In late March, Air Force commanders from the nations of Finland, Norway, Denmark, and Sweden pledged to create a joint air command. This joint air command will counter threats from Russia and restrict their provocative freedom of movement across the Baltic Sea.

This initiative is a significant deterrence instead of renewed imperial ambitions of Russia. Still, it also sends a message to other NATO members who have politicked veto power towards membership—Turkey being the highest case.

What is the Joint Air Command Initiative?

Initially talked about since the mid-nineties, the joint Baltic air command will be comprised of 250 modern frontline aircraft. It is unclear how many aircraft each country will allocate towards the initiative of this defense pact.

Norway currently has 52 F35 Lightning IIs, Denmark has 58 F16s with an order of 27 F35s, Sweden has 70 JAS-39s, and Finland has 64 F/A 18s with 64 F35s pending. It will be unclear when the joint air command will finally be operational, but the formal steps were taken with the signing of the agreement on March 24th.

Screenshot from YouTube and PilotPhotog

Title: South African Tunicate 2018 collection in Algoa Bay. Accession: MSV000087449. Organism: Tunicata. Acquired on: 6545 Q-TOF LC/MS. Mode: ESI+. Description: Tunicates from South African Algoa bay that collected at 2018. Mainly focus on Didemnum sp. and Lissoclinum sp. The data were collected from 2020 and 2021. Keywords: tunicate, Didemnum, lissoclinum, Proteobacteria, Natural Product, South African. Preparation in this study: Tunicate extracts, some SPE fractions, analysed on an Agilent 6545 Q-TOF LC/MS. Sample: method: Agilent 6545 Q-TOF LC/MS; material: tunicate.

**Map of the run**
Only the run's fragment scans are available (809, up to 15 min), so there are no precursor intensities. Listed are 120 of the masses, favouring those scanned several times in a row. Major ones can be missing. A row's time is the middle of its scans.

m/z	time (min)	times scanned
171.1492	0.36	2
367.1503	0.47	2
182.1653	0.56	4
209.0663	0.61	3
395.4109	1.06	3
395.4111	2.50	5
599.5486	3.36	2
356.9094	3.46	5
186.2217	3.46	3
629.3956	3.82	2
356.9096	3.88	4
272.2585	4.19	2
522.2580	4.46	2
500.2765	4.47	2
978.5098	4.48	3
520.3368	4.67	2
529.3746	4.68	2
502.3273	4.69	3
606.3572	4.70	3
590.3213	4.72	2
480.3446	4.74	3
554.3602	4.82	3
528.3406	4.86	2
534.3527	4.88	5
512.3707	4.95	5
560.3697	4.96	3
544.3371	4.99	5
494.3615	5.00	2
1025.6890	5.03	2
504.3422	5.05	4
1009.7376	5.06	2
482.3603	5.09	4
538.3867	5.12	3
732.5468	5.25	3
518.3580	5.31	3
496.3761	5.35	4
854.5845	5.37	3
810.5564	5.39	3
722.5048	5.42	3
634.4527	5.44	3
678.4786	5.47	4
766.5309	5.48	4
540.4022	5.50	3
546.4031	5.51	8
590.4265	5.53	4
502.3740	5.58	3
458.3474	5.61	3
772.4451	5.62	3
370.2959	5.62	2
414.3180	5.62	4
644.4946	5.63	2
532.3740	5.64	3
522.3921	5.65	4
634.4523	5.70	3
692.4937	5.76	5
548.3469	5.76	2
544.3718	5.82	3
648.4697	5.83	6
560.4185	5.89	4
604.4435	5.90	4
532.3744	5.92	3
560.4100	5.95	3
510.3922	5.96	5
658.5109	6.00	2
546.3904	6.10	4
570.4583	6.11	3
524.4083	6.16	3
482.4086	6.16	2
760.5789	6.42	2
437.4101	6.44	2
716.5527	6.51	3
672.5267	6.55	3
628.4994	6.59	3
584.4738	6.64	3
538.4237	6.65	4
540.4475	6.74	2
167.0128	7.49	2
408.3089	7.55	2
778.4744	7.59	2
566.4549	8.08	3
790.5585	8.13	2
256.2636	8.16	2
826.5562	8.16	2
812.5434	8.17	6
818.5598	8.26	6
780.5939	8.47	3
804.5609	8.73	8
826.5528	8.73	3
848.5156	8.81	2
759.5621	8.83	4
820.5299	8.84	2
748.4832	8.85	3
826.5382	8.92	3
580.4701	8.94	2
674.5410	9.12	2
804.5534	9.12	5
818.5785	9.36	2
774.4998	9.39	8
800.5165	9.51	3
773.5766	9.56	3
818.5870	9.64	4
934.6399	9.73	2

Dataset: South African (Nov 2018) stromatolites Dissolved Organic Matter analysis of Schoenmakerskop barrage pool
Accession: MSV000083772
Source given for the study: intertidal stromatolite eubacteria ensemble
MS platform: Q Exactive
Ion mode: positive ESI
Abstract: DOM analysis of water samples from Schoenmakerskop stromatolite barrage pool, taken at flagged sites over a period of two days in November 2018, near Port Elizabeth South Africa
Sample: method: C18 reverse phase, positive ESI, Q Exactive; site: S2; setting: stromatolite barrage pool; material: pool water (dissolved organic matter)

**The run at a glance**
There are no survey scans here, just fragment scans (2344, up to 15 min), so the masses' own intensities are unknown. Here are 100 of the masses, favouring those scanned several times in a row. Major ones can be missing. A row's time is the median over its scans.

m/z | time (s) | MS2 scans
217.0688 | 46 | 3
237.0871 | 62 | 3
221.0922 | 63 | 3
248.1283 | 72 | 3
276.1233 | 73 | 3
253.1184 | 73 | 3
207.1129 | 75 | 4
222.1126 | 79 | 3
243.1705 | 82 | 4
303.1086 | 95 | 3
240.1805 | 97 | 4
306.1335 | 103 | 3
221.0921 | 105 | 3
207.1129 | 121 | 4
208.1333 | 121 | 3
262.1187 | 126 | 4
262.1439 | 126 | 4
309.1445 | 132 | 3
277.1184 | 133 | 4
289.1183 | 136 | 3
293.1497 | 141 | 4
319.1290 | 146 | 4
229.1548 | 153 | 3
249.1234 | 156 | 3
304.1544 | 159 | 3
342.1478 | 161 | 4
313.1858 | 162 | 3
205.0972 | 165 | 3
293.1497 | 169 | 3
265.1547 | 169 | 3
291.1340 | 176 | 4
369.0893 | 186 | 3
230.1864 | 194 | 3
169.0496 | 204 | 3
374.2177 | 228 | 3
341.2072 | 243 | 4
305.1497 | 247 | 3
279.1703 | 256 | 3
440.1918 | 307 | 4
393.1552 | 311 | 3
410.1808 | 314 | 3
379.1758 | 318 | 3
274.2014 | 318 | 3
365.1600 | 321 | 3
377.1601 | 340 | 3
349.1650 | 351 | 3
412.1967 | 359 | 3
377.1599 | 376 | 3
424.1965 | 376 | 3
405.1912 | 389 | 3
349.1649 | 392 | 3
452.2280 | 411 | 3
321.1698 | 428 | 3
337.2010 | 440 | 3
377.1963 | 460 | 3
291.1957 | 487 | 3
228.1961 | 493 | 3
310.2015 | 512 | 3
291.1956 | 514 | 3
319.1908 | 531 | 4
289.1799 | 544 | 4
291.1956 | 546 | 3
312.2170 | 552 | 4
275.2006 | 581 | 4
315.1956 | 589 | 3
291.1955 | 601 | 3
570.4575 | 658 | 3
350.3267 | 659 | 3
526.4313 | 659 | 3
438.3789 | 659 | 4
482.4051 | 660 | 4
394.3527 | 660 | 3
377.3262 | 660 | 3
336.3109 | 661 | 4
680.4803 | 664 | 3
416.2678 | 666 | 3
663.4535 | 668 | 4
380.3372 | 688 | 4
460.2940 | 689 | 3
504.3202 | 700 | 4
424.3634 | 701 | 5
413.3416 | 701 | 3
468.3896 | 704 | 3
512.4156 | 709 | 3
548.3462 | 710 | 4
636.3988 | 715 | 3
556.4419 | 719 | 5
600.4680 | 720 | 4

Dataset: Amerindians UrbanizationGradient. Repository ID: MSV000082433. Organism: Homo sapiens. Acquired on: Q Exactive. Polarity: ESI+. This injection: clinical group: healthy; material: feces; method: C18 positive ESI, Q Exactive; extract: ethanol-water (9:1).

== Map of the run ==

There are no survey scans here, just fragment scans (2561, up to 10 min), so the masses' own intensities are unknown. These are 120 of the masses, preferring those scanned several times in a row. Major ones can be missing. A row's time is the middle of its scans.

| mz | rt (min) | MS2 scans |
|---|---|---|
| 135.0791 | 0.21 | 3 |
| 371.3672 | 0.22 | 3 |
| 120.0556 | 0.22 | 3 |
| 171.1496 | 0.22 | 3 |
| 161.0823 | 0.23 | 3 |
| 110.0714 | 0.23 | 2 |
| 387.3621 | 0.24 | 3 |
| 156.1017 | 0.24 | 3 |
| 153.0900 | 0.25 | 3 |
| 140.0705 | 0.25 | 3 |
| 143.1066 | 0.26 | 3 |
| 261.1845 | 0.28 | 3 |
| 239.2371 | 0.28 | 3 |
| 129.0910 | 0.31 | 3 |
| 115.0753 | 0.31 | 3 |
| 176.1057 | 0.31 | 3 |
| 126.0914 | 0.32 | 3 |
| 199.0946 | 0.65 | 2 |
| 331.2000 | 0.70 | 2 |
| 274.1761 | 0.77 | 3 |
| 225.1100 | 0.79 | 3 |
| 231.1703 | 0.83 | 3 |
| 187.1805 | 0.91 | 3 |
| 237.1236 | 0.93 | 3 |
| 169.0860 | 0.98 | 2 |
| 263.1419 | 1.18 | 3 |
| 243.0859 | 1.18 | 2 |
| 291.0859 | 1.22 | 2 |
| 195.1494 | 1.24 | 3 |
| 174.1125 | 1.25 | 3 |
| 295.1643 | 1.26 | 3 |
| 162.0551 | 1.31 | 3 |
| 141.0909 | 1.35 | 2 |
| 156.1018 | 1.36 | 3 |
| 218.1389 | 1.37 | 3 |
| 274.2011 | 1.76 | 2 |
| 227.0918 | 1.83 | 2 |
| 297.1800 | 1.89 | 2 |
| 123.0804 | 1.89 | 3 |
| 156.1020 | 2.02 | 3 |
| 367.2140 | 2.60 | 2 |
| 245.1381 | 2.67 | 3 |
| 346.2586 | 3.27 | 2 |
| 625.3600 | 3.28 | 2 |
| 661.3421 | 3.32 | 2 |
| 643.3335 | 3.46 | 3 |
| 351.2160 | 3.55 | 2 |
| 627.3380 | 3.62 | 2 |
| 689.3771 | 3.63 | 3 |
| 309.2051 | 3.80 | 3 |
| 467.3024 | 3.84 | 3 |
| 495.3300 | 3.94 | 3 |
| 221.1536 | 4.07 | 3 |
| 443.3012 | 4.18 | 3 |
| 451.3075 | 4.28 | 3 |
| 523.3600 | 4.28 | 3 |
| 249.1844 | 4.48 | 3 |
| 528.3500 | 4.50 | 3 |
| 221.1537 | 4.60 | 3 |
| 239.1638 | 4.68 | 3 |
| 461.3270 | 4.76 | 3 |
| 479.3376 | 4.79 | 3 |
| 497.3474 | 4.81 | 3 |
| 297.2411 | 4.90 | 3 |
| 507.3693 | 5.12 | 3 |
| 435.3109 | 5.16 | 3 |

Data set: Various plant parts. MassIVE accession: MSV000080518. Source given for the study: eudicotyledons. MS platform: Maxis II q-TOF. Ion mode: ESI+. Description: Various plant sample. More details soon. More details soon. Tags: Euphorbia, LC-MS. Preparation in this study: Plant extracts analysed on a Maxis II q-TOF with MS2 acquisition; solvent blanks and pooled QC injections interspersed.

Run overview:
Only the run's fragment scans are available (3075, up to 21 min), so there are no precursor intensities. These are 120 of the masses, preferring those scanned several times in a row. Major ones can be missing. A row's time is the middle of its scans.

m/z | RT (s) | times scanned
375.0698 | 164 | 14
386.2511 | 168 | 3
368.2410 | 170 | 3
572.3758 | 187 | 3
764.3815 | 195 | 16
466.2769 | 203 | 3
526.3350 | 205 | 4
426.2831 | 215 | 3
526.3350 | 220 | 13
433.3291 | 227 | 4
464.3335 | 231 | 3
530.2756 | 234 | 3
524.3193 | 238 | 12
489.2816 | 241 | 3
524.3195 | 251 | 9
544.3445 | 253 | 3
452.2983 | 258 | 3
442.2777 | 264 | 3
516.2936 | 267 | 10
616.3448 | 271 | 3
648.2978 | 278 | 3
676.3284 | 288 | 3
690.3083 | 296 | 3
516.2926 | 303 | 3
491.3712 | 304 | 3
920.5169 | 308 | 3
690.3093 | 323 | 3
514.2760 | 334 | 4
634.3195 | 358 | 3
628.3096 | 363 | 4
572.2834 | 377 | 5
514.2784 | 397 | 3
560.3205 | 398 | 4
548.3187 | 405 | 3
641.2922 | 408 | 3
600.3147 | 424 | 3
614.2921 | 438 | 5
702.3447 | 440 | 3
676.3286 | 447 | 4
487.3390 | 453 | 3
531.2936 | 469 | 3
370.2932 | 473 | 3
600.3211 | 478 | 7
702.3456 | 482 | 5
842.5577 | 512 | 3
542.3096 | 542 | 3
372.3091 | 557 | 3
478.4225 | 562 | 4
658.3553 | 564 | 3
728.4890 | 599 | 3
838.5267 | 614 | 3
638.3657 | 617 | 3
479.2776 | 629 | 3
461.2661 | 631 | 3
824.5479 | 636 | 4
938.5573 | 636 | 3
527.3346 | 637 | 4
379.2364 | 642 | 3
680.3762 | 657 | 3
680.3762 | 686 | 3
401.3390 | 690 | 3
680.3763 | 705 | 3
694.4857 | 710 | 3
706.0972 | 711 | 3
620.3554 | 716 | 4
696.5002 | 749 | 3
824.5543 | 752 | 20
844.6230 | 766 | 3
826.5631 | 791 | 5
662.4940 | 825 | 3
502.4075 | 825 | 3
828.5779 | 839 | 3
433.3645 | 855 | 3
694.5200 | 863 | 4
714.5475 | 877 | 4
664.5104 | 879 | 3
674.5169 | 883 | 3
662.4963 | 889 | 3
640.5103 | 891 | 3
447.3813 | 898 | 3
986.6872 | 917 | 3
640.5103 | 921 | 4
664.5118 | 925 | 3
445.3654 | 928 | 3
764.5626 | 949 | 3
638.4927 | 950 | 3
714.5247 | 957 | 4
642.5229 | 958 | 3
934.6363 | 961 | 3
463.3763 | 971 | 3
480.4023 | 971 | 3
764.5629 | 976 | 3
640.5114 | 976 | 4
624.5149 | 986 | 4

How This Counters Russia

During Russia’s ongoing invasion of Ukraine, the Kremlin has sent an overly aggressive posture towards the Nordic states. On March 2nd, 2022, four Russian bombers flew over Swedish airspace. It was later reported that the planes were carrying nuclear weapons as a show of force toward potential NATO ambitions.

With a joint command, the Nordic states will be able to coordinate violations over their air space and be able to defend against Russia’s modern fleet of aircraft, currently ranked second in the world per number of fixed-wing planes. Now that Russia’s fleet is taking heavy losses that will take years to replace, the Nordics will reciprocate by having a modern fleet of aircraft, such as the F35s that are created to counter Russian air defense systems and fleet power.

How This Benefits Sweden Against Turkey

Turkish and Swedish relations have not been the best for several decades. Stockholm has become a haven for Kurdish dissidents and anti-Erdogan activists and journalists. When Sweden applied for a joint NATO bid along with Finland, Turkey would take advantage of this.